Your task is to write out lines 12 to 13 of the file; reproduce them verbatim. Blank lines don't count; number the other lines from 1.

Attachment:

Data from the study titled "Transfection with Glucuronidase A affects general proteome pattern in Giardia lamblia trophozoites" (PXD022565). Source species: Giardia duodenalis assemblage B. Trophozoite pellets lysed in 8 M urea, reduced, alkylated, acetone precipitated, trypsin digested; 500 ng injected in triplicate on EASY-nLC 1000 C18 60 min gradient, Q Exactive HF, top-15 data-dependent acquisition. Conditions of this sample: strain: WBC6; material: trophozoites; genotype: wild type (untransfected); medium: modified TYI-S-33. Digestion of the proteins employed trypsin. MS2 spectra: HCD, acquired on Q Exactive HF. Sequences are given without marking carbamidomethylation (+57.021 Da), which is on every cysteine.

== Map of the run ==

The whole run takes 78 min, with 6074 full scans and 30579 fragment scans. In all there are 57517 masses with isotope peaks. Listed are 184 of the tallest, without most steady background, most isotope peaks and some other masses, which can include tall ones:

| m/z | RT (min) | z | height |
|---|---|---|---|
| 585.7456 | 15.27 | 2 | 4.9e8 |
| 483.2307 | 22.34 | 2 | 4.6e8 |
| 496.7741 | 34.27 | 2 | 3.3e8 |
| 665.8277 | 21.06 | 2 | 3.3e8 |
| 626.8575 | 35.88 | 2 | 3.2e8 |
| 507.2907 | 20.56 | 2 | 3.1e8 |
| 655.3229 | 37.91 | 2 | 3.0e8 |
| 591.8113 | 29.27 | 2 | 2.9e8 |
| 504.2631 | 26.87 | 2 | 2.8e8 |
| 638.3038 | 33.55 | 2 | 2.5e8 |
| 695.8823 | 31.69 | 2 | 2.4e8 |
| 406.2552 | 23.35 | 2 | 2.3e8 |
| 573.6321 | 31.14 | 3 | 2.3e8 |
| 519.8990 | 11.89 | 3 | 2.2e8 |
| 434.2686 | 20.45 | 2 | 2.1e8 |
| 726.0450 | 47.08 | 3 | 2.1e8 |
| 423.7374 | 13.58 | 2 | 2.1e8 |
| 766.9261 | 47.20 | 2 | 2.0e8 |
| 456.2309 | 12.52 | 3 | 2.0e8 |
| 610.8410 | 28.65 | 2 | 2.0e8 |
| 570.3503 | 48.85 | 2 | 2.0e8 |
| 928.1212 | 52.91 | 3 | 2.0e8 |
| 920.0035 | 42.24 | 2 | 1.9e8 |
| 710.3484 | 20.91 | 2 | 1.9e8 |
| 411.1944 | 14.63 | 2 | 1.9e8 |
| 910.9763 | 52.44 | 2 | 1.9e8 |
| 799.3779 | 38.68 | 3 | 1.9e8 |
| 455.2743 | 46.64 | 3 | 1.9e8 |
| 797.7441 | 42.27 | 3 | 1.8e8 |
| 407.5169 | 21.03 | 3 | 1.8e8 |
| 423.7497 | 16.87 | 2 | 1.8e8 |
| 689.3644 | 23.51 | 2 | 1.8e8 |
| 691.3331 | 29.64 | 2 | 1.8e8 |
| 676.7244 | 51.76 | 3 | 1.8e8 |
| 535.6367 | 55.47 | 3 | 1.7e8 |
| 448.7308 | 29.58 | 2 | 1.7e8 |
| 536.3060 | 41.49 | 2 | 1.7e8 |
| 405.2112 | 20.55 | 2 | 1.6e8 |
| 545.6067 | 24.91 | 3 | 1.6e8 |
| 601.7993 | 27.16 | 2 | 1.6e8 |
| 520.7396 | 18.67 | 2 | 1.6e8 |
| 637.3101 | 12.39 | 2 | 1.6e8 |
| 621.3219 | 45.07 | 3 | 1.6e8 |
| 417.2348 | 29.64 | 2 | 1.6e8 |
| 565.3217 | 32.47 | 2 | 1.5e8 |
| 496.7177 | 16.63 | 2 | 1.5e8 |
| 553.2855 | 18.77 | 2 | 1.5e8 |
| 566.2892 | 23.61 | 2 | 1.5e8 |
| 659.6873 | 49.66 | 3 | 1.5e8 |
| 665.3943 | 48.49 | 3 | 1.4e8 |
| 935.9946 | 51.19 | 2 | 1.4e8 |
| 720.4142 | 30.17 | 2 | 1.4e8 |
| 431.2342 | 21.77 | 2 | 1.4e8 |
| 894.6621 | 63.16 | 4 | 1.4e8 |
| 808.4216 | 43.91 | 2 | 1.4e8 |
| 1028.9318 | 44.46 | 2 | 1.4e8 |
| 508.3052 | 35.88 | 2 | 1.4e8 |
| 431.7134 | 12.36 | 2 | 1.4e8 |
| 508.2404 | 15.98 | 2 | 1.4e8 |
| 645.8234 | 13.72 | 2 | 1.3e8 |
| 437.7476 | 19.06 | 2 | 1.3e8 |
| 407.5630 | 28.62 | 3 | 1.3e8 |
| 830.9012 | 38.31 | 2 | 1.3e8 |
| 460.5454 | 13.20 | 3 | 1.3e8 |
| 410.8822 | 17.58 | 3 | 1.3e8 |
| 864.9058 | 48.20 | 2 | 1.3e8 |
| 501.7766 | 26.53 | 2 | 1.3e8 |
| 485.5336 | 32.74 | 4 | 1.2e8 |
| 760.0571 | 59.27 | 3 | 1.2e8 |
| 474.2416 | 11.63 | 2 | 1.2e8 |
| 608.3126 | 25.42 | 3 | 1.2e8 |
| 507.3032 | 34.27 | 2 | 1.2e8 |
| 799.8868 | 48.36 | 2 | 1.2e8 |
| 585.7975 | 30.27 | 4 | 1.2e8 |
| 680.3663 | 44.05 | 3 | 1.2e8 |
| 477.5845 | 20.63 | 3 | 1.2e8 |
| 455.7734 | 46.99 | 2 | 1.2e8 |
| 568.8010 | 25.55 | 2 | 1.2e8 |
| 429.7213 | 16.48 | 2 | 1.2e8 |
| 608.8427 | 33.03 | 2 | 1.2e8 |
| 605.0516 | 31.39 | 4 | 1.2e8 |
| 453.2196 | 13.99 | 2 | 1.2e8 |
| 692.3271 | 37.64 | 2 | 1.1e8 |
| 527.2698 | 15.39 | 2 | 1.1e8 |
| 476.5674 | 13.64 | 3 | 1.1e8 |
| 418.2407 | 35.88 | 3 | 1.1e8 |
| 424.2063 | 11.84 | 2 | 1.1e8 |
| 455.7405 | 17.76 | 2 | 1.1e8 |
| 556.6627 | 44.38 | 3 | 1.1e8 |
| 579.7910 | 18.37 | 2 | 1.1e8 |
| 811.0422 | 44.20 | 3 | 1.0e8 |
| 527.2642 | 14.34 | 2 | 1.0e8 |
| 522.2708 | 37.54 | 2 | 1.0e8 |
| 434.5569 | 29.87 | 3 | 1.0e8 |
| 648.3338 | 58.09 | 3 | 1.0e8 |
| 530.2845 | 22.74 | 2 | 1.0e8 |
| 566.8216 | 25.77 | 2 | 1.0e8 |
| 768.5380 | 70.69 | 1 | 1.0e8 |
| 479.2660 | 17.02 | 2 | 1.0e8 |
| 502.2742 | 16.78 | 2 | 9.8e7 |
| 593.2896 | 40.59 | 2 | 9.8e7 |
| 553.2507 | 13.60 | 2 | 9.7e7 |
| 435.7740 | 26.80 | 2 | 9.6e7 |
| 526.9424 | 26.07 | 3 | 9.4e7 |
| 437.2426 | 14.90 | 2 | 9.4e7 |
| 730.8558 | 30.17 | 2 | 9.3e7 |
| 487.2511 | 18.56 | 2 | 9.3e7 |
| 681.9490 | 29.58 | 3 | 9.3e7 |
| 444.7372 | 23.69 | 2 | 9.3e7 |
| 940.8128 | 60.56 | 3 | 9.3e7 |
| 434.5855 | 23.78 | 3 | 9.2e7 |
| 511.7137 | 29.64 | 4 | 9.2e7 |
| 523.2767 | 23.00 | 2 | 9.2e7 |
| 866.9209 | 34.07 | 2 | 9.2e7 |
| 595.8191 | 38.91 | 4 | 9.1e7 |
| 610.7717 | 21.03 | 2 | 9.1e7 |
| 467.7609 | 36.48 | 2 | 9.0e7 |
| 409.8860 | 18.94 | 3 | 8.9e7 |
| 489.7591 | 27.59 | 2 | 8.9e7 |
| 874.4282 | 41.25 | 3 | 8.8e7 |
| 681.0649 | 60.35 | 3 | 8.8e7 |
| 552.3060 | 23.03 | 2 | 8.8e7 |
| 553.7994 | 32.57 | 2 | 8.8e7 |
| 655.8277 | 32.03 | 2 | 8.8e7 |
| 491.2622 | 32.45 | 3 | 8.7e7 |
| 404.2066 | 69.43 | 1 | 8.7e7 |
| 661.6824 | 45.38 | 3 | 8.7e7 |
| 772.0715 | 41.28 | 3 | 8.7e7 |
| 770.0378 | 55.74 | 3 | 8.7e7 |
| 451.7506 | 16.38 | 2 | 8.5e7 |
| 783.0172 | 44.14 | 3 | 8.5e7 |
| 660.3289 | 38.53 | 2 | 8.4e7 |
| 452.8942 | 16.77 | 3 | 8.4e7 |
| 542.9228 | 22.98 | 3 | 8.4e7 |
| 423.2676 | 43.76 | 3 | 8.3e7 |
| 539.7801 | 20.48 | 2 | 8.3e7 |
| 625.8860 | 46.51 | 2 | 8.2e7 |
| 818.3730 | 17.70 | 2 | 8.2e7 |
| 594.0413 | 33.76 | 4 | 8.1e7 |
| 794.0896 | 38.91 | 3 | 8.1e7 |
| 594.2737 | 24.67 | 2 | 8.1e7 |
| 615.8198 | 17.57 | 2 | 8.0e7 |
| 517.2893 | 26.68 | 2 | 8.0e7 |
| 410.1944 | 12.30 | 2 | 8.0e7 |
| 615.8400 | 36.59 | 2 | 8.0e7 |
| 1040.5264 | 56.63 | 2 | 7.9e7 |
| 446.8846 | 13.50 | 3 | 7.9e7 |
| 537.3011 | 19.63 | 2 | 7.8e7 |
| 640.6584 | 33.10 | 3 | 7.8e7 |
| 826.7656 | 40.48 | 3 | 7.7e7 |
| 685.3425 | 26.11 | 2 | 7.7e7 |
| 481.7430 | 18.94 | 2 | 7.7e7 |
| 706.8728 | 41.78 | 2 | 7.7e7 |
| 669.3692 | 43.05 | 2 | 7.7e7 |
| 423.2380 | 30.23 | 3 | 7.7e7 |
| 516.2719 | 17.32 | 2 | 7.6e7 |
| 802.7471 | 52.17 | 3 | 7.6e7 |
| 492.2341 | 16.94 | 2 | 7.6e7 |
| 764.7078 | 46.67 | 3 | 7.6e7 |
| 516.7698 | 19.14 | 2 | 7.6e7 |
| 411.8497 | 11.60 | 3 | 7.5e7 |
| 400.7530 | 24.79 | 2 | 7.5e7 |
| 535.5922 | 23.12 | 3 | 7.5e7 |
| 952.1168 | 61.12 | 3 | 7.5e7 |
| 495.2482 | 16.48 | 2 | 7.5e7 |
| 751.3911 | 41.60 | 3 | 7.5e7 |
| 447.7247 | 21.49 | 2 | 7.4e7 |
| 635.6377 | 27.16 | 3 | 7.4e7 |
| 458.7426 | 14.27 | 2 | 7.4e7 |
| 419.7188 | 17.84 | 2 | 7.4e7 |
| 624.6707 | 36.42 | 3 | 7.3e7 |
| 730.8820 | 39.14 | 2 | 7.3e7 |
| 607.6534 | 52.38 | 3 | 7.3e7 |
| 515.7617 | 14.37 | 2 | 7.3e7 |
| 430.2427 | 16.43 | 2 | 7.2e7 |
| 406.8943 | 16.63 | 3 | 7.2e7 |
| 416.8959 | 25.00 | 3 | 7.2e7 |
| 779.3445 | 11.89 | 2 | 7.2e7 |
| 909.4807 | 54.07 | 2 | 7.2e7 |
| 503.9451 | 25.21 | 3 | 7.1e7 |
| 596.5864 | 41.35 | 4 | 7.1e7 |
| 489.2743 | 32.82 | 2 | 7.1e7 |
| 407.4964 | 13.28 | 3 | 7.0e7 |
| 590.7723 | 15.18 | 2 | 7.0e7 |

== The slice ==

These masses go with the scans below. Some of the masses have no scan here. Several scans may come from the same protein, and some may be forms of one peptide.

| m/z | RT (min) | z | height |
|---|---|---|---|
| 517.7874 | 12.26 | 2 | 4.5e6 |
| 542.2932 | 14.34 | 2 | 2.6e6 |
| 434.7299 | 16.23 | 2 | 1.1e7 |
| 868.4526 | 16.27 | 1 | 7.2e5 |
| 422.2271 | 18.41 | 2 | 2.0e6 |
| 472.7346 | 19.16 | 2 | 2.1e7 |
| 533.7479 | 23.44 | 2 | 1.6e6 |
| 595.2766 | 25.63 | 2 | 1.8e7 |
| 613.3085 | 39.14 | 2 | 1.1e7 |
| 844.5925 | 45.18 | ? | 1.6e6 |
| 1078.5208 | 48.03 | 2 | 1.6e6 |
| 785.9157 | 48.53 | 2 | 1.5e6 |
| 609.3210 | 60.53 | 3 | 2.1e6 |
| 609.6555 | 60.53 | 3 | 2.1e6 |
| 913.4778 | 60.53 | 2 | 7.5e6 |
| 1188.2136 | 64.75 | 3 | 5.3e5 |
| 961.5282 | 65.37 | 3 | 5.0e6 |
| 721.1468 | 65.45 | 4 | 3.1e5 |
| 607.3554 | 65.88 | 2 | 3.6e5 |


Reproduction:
| 655.3229 | 37.91 | 2 | 3.0e8 |
| 591.8113 | 29.27 | 2 | 2.9e8 |